(Money magazine) -- 1. Employers have gotten stingier
In 2009 only 48% of U.S. companies paid for long-term disability insurance for their workers, down from 59% in 2002, according to industry association LIMRA.
Even if yours is among them, the coverage may be inadequate if you're a good earner. Most group policies pay no more than 60% of base salary if illness or injury prevents you from working, typically with a cap of $5,000 to $15,000 a month.
Even if your base is, say, $200,000, with a $5,000 monthly cap you'd get only $60,000 -- taxable. And any Social Security disability payments are typically deducted from the amount group policies give you.
Because you have a nearly 1-in-5 chance of becoming disabled for at least a year during your working life, buying more coverage may make sense.
2. Individual policies are less expensive than you may think
Insurers generally haven't raised premiums for the past few years, mainly owing to greater competition and stricter underwriting (see point No. 3). That's good news if you lack coverage or your employer doesn't offer extra that you can buy at a discount (many do).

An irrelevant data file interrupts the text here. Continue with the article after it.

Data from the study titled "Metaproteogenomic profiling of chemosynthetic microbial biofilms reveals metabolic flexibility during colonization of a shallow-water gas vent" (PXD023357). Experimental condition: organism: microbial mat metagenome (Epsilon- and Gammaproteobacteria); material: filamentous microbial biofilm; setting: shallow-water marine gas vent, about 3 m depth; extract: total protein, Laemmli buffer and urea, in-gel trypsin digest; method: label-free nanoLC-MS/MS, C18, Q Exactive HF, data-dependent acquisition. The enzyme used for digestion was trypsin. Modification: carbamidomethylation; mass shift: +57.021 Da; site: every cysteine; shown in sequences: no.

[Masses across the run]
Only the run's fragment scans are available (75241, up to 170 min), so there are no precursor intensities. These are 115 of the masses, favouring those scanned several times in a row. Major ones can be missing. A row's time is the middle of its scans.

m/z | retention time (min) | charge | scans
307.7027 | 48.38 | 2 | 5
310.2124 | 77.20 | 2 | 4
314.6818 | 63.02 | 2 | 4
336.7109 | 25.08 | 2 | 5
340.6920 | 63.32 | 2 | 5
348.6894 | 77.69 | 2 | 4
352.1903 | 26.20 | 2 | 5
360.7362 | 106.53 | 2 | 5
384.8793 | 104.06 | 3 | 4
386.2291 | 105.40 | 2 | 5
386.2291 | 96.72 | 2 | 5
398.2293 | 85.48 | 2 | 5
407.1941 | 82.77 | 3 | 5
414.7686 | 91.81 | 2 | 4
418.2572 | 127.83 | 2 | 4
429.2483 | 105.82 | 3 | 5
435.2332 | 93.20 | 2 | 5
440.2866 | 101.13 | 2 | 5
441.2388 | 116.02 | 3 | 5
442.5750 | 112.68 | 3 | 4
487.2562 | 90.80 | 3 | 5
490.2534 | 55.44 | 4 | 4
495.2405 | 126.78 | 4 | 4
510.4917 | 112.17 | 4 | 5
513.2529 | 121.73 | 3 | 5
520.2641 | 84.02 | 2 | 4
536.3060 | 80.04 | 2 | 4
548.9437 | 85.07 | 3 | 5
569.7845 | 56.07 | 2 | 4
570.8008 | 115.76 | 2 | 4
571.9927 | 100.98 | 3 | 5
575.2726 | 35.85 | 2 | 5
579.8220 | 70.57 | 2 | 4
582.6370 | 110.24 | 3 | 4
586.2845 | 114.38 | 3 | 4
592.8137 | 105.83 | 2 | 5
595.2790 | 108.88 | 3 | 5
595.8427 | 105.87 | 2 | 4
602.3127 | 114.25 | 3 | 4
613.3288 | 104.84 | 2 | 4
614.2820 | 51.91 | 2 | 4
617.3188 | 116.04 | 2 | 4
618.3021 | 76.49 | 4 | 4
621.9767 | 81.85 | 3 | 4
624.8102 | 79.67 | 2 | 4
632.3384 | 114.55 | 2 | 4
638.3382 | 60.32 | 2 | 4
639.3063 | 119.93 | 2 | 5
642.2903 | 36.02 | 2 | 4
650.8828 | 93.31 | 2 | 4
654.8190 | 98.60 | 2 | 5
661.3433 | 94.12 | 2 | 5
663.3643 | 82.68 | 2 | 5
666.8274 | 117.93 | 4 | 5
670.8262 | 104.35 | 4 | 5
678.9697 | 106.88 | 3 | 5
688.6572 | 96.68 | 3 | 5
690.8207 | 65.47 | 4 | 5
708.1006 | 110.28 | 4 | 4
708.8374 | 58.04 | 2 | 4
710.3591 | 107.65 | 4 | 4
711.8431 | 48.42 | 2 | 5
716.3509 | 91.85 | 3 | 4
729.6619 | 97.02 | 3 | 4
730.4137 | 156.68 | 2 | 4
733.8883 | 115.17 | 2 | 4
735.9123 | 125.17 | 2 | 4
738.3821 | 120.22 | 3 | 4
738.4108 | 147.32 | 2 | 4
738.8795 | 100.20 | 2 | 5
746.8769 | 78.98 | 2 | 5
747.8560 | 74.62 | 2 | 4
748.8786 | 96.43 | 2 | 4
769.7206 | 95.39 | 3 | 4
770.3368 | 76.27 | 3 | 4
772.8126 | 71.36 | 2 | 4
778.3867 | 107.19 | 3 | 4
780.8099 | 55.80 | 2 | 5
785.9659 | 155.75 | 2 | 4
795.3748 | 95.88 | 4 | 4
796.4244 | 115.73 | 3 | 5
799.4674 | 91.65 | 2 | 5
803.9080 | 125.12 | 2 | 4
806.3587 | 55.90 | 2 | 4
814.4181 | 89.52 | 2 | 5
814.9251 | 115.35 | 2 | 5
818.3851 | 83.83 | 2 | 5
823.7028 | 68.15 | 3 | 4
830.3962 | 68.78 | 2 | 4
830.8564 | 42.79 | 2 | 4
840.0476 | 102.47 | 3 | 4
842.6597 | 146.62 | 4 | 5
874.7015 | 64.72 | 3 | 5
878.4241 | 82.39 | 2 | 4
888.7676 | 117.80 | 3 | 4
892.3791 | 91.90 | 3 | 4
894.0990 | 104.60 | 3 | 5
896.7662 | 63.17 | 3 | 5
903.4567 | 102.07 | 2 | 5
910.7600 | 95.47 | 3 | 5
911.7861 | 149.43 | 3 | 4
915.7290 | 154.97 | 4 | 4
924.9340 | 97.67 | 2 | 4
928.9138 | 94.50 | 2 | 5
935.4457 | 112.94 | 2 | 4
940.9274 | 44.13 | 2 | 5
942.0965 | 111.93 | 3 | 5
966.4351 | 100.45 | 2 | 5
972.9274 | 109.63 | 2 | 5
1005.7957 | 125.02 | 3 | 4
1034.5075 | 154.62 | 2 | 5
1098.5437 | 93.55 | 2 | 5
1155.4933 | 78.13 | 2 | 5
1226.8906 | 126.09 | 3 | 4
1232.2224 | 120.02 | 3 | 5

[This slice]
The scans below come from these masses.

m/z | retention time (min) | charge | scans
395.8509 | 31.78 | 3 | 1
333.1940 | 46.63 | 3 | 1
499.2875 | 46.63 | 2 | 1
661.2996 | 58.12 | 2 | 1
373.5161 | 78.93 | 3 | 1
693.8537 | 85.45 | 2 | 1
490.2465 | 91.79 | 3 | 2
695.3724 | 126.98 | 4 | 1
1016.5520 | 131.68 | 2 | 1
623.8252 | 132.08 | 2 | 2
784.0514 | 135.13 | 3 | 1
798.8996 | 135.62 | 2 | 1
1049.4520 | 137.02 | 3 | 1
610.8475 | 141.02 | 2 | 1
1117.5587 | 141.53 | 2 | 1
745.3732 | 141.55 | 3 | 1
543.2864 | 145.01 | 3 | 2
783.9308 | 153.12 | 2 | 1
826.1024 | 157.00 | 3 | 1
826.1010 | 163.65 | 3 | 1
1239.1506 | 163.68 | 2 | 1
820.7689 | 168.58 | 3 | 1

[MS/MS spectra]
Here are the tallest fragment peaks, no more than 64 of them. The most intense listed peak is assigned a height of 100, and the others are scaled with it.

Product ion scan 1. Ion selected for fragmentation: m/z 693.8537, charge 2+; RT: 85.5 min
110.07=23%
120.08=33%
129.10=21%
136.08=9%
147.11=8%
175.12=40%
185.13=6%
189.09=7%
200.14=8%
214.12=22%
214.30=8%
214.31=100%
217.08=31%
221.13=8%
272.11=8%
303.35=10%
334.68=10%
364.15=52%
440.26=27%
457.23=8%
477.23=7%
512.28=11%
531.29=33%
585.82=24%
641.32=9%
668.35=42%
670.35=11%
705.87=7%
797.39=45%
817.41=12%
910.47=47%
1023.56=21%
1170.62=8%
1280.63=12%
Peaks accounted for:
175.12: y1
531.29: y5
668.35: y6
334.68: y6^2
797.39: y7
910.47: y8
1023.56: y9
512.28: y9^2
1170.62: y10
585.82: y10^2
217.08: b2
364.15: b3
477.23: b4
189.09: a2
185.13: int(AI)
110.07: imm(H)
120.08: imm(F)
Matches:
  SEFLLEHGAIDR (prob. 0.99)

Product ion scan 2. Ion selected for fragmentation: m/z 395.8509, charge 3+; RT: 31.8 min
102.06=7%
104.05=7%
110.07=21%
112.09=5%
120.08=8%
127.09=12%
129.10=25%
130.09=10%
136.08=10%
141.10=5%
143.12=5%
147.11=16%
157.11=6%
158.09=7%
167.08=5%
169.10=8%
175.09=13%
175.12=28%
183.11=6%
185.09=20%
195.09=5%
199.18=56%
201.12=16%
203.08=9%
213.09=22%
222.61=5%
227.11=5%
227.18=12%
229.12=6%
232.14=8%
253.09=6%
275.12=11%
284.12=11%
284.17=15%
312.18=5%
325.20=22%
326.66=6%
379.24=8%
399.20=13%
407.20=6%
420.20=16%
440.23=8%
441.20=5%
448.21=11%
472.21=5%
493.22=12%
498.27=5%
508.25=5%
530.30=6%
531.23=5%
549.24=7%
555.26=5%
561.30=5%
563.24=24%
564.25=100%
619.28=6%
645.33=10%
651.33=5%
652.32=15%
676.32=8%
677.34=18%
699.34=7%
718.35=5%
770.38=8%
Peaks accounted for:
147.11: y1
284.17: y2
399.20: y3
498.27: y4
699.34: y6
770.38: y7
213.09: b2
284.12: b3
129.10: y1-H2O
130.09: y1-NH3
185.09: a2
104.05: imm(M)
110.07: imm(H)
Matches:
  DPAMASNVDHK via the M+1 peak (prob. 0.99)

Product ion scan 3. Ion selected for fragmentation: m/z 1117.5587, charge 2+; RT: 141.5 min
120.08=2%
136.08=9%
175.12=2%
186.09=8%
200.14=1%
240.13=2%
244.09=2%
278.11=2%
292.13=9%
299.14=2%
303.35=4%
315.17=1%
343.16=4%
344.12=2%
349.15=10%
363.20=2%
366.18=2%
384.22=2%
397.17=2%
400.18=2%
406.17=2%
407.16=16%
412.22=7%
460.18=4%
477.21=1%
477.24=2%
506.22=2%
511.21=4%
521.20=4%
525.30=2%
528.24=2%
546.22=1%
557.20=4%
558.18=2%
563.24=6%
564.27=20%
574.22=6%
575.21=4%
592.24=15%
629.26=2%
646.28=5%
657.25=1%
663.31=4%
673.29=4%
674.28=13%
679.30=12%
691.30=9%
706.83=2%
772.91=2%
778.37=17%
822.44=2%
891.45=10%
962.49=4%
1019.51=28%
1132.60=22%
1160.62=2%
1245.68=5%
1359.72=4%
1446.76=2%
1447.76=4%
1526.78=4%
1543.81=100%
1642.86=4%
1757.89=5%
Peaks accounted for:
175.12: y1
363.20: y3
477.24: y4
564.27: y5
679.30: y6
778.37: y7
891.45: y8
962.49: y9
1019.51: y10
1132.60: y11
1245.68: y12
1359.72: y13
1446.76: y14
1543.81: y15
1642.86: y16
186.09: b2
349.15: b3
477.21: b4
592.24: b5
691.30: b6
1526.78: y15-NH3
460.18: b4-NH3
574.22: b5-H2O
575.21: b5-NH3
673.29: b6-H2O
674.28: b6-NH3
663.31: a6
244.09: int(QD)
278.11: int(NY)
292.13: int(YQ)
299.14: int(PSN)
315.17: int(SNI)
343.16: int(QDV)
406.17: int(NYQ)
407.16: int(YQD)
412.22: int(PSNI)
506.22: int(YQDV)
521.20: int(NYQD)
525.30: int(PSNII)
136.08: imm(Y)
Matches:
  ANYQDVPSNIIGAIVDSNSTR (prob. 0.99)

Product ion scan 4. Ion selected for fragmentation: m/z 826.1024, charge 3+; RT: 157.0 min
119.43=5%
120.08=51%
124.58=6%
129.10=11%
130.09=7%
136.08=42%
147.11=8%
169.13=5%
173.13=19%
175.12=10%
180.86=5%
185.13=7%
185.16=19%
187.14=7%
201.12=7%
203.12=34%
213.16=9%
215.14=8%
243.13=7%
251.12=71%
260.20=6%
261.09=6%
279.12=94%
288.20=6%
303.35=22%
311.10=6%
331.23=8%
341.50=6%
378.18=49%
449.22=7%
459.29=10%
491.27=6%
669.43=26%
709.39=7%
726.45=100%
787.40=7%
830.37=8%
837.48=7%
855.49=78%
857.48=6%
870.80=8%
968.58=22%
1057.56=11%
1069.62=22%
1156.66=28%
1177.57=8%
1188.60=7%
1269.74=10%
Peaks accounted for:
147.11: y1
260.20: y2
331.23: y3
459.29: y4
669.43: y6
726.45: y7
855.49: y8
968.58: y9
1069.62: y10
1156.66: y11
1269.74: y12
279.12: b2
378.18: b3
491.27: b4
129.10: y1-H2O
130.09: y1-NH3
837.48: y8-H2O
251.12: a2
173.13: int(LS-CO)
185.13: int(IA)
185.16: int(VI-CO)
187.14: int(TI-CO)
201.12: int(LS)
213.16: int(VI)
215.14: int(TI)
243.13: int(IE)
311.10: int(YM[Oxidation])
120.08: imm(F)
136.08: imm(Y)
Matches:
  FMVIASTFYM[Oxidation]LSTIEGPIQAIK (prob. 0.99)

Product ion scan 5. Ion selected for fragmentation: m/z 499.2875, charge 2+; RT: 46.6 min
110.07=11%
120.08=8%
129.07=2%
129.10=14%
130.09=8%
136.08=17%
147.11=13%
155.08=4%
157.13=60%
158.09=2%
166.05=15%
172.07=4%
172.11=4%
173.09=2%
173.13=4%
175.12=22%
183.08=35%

Most professionals will pay 1% to 3% of net comp per year for a policy that covers 80% of that comp -- typically the max allowed.
"I like to get my clients to 70%," says Old Greenwich, Conn., financial planner Loretta Nolan.
3. If your pay varies, your coverage could suffer
A decade ago, insurers got burned by higher claims than they had expected. So "underwriting has really toughened up," says Craig Gussin, an independent insurance agent in San Diego.
Companies now scrutinize several years' worth of tax returns before deciding how much coverage they'll offer. Say you get paid mostly in bonus or commission and had a couple of awful years during the recession. You may qualify for an individual policy that pays only a small percentage of what you made in 2010.
4. The devil is in the details
Individual policies typically contain provisions that can make your coverage a whole lot less valuable. For example, many will pay only if you are unable to do any occupation, not just the one you trained for. And some pay only if you're fully, not partially, disabled.
Getting those restrictions removed may cost you up to 20% extra for "own occupation" coverage and 10% to 20% for partial disability coverage but it's worth it, says Gary Schatsky, a fee-only financial planner in New York City.
5. There are smart ways to cut costs
For example, delaying when payouts kick in reduces your premium -- a trade-off that can make sense. If you have a six-month emergency fund stashed away, increase the "elimination period" from the standard 90 days to 180 days, suggests actuary Dan Skwire: You'll save about 10%.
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